The frequency of DDoS attacks depends on the day and time
Multivector and cloud computing attacks have been rising over the last twelve months, according to Link11. The share of multivector attacks – which target and misuse several protocols – grew significantly from 46% in the first quarter to 65% in the fourth quarter.
DNS amplification most popular for DDoS attackers
DNS amplification was the most used technique for DDoS attackers in 2019 having been found in one-third of all attacks. The attackers exploited insecure DNS servers, of which there were over 2.7m worldwide by the end of 2019, according to the Open Resolver Project.
Average attack bandwidth increases
The average bandwidth of attacks keeps increasing by more than 150% within four years, reaching 5 Gbps in 2019, up from 2 Gbps in 2016. The maximum attack volume has also nearly doubled compared to 2018; from 371 Gbps to 724 Gbps.
Attacks on corrupted cloud servers rising
The proportion of DDoS attacks that involved corrupted cloud servers was 45% between January and December; this is a 16% increase over the same time period the previous year. The proportion rose to 51% over the last six months of 2019.
The number of attacks traced to cloud providers was roughly proportionate to their relative market share, with more cases of corrupt clouds registered for AWS, Microsoft Azure and Google Cloud.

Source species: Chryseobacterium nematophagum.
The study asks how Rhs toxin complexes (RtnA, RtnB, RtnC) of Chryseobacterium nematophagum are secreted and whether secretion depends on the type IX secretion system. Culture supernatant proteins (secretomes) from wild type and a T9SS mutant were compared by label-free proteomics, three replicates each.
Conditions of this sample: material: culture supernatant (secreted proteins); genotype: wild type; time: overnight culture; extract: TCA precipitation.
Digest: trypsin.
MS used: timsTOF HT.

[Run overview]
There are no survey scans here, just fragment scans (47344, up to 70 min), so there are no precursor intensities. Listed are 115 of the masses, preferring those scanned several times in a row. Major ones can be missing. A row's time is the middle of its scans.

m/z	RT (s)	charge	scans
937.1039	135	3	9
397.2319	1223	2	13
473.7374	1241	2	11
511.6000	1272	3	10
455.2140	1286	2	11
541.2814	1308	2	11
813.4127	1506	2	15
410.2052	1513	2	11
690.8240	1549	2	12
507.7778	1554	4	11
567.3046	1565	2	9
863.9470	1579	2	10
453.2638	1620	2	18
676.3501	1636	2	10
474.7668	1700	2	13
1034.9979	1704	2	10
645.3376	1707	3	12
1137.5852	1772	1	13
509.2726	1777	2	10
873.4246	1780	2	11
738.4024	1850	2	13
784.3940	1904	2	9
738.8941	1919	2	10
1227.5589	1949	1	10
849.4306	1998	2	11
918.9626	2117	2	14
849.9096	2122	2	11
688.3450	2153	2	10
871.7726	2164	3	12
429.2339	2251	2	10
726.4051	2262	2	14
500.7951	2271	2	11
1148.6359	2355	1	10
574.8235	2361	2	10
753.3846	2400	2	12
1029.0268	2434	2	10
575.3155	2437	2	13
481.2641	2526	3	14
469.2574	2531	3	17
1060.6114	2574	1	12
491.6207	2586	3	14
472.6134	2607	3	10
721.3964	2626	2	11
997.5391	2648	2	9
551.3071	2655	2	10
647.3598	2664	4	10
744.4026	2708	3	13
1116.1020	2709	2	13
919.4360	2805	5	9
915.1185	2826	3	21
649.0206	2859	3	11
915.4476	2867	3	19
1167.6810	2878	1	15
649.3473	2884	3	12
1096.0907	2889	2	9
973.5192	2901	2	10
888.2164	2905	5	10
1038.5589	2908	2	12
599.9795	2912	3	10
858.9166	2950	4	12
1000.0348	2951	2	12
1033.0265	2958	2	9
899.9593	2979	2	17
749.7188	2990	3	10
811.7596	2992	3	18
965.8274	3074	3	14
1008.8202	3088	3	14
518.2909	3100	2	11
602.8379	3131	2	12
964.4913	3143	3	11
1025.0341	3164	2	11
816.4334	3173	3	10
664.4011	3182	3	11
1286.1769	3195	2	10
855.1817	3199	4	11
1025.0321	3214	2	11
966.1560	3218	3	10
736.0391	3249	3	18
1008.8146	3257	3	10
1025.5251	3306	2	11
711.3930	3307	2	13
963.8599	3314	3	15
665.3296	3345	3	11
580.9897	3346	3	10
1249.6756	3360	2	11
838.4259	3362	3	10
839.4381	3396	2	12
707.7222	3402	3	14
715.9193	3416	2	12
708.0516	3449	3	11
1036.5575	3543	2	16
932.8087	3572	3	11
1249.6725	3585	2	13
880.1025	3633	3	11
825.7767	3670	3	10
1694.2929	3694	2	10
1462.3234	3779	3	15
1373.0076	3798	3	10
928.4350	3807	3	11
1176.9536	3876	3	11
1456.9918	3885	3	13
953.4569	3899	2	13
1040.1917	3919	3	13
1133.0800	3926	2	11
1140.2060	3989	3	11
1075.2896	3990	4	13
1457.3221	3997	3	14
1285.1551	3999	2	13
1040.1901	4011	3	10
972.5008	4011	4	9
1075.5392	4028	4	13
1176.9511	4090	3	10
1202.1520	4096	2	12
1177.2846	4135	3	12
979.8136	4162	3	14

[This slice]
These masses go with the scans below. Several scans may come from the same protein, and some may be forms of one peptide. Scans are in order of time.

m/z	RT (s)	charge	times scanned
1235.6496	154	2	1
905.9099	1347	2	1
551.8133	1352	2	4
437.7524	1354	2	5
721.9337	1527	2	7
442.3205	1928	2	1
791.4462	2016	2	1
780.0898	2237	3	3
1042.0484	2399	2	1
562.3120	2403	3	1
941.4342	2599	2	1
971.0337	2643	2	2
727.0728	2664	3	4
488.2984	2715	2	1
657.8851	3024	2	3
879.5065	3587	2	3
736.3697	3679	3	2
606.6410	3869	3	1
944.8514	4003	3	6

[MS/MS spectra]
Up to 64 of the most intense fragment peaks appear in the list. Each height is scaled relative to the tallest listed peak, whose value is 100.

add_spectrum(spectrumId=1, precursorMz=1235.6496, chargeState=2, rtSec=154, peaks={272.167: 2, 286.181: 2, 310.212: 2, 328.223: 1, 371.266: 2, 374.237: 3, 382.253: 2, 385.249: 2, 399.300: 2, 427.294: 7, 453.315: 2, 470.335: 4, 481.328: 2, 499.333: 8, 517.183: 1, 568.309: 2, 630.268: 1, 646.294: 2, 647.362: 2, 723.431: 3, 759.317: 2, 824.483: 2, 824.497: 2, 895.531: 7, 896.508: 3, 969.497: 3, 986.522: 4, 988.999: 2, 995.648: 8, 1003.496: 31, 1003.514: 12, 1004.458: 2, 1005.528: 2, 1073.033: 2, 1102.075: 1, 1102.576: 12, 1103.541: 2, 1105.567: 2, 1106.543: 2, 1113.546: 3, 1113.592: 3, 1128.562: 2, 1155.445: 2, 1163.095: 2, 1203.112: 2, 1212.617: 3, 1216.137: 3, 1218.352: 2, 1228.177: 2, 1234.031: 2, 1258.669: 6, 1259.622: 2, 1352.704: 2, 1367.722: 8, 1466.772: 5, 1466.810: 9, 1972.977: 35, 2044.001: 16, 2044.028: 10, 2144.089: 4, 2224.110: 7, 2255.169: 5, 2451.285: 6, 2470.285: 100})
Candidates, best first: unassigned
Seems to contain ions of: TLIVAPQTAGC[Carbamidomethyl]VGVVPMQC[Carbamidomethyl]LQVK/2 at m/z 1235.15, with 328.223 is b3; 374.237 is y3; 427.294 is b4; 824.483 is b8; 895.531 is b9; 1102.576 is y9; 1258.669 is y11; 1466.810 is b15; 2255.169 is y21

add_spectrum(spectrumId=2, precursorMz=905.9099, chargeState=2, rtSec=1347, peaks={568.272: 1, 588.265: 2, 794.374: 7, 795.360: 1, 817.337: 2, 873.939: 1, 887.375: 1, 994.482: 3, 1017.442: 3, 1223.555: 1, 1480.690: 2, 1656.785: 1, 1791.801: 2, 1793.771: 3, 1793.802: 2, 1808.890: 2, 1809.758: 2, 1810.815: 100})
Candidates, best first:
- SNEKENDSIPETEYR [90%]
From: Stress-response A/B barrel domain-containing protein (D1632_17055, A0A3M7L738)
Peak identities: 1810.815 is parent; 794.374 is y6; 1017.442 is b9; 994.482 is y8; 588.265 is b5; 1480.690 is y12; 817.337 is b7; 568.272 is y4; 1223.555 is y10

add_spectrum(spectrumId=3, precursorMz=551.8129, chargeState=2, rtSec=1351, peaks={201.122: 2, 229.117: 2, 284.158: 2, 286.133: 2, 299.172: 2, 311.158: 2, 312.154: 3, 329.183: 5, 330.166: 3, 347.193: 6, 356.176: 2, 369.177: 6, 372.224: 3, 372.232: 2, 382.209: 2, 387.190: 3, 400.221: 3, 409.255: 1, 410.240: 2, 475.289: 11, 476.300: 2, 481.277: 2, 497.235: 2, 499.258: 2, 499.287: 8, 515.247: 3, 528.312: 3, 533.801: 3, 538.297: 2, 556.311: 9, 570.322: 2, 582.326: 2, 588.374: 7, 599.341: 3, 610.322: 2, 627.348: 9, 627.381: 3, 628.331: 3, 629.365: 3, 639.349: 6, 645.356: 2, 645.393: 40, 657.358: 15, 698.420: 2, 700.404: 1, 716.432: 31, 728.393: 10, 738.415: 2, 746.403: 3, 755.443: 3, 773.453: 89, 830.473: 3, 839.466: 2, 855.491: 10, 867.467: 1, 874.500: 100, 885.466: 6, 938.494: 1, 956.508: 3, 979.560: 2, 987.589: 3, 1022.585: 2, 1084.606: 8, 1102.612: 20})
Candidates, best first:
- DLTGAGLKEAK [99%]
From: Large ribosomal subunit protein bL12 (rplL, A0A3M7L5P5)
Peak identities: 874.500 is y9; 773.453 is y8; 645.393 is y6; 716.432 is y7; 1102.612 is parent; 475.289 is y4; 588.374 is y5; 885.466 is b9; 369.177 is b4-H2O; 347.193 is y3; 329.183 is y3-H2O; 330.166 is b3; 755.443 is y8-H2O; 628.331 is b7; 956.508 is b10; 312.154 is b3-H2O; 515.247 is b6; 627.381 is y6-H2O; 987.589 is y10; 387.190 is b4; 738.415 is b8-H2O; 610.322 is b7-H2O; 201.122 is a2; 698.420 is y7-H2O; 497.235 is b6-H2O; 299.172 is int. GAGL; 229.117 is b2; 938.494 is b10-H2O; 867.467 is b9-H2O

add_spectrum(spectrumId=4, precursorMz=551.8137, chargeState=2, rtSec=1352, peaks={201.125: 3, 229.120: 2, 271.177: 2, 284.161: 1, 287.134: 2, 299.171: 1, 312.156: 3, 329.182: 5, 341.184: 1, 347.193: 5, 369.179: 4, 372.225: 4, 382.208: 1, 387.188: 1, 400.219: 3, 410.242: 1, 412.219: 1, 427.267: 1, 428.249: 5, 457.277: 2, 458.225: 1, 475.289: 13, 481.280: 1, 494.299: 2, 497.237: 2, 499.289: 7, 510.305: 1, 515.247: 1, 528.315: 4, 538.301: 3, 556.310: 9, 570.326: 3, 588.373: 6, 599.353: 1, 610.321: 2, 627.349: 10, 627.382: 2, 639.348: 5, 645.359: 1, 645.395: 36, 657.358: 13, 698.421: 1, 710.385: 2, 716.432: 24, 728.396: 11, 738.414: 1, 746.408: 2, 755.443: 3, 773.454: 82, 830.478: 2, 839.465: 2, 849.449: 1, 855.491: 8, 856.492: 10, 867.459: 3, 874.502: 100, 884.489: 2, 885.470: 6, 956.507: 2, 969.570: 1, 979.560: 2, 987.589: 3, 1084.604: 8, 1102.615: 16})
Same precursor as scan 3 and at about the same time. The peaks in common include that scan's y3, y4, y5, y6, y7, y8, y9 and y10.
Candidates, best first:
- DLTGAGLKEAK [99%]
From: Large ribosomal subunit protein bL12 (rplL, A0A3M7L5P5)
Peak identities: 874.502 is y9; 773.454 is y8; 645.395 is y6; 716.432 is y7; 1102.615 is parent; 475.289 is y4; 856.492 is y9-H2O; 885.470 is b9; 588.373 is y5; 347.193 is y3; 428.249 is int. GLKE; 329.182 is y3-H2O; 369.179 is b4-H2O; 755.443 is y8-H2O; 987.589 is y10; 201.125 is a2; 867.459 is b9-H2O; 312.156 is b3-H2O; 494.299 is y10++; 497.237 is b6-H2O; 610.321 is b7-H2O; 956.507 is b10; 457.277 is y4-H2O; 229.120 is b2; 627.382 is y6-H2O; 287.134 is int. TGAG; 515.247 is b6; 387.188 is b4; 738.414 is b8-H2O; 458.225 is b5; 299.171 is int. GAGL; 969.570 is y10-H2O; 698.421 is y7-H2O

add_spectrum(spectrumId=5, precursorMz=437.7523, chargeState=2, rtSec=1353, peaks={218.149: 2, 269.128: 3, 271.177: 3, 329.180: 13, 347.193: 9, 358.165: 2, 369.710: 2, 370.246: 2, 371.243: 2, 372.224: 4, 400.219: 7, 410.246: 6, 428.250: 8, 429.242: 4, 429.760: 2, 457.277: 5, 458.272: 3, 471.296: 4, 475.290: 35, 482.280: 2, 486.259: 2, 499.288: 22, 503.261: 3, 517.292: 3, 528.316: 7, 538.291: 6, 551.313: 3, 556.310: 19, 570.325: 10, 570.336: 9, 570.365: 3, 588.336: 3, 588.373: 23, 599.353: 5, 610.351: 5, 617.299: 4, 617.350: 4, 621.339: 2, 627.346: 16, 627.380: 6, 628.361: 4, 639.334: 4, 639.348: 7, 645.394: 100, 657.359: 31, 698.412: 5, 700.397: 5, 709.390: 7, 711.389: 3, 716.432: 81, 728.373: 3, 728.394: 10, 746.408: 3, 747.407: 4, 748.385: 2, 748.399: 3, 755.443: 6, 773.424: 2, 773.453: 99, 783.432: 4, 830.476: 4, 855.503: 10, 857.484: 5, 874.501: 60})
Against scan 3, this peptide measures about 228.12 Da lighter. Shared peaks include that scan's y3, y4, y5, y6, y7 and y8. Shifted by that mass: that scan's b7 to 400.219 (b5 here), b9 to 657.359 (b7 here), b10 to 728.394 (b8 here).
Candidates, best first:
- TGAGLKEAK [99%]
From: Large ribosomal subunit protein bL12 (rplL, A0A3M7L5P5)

The longest DDoS attack lasted 6,459 minutes; more than 100 hours.
DDoS attacks concentrated around weekends and evenings
The data showed that the frequency of DDoS attacks depends on the day of the week and time of the day, with most attacks concentrated around weekends and evenings. More attacks were registered on Saturdays, and between 4pm and midnight on weekdays.
There was also a number of new amplification vectors registered by the LSOC last year including WS–Discovery, Apple Remote Management Service and TCP amplification, with registered attacks for the latter doubling compared to the first six months of the year.
The LSOC also saw an increase in ‘carpet bombing’ attacks in the latter part of 2019, which involves a flood of individual attacks that simultaneously target an entire subnet or CIDR block with thousands of hosts.
This popular method spreads manipulated data traffic across multiple attacks and IPs. The data volume of each is so small that it stays under the radar and yet the combined bandwidth has the capacity of a large DDoS attack.
Marc Wilczek, COO of Link11 said: “There was a noticeable surge in attack bandwidths and volumes, and in multivector attacks in 2019, due in part to the increased malicious use of cloud resources and the popularity of IoT devices.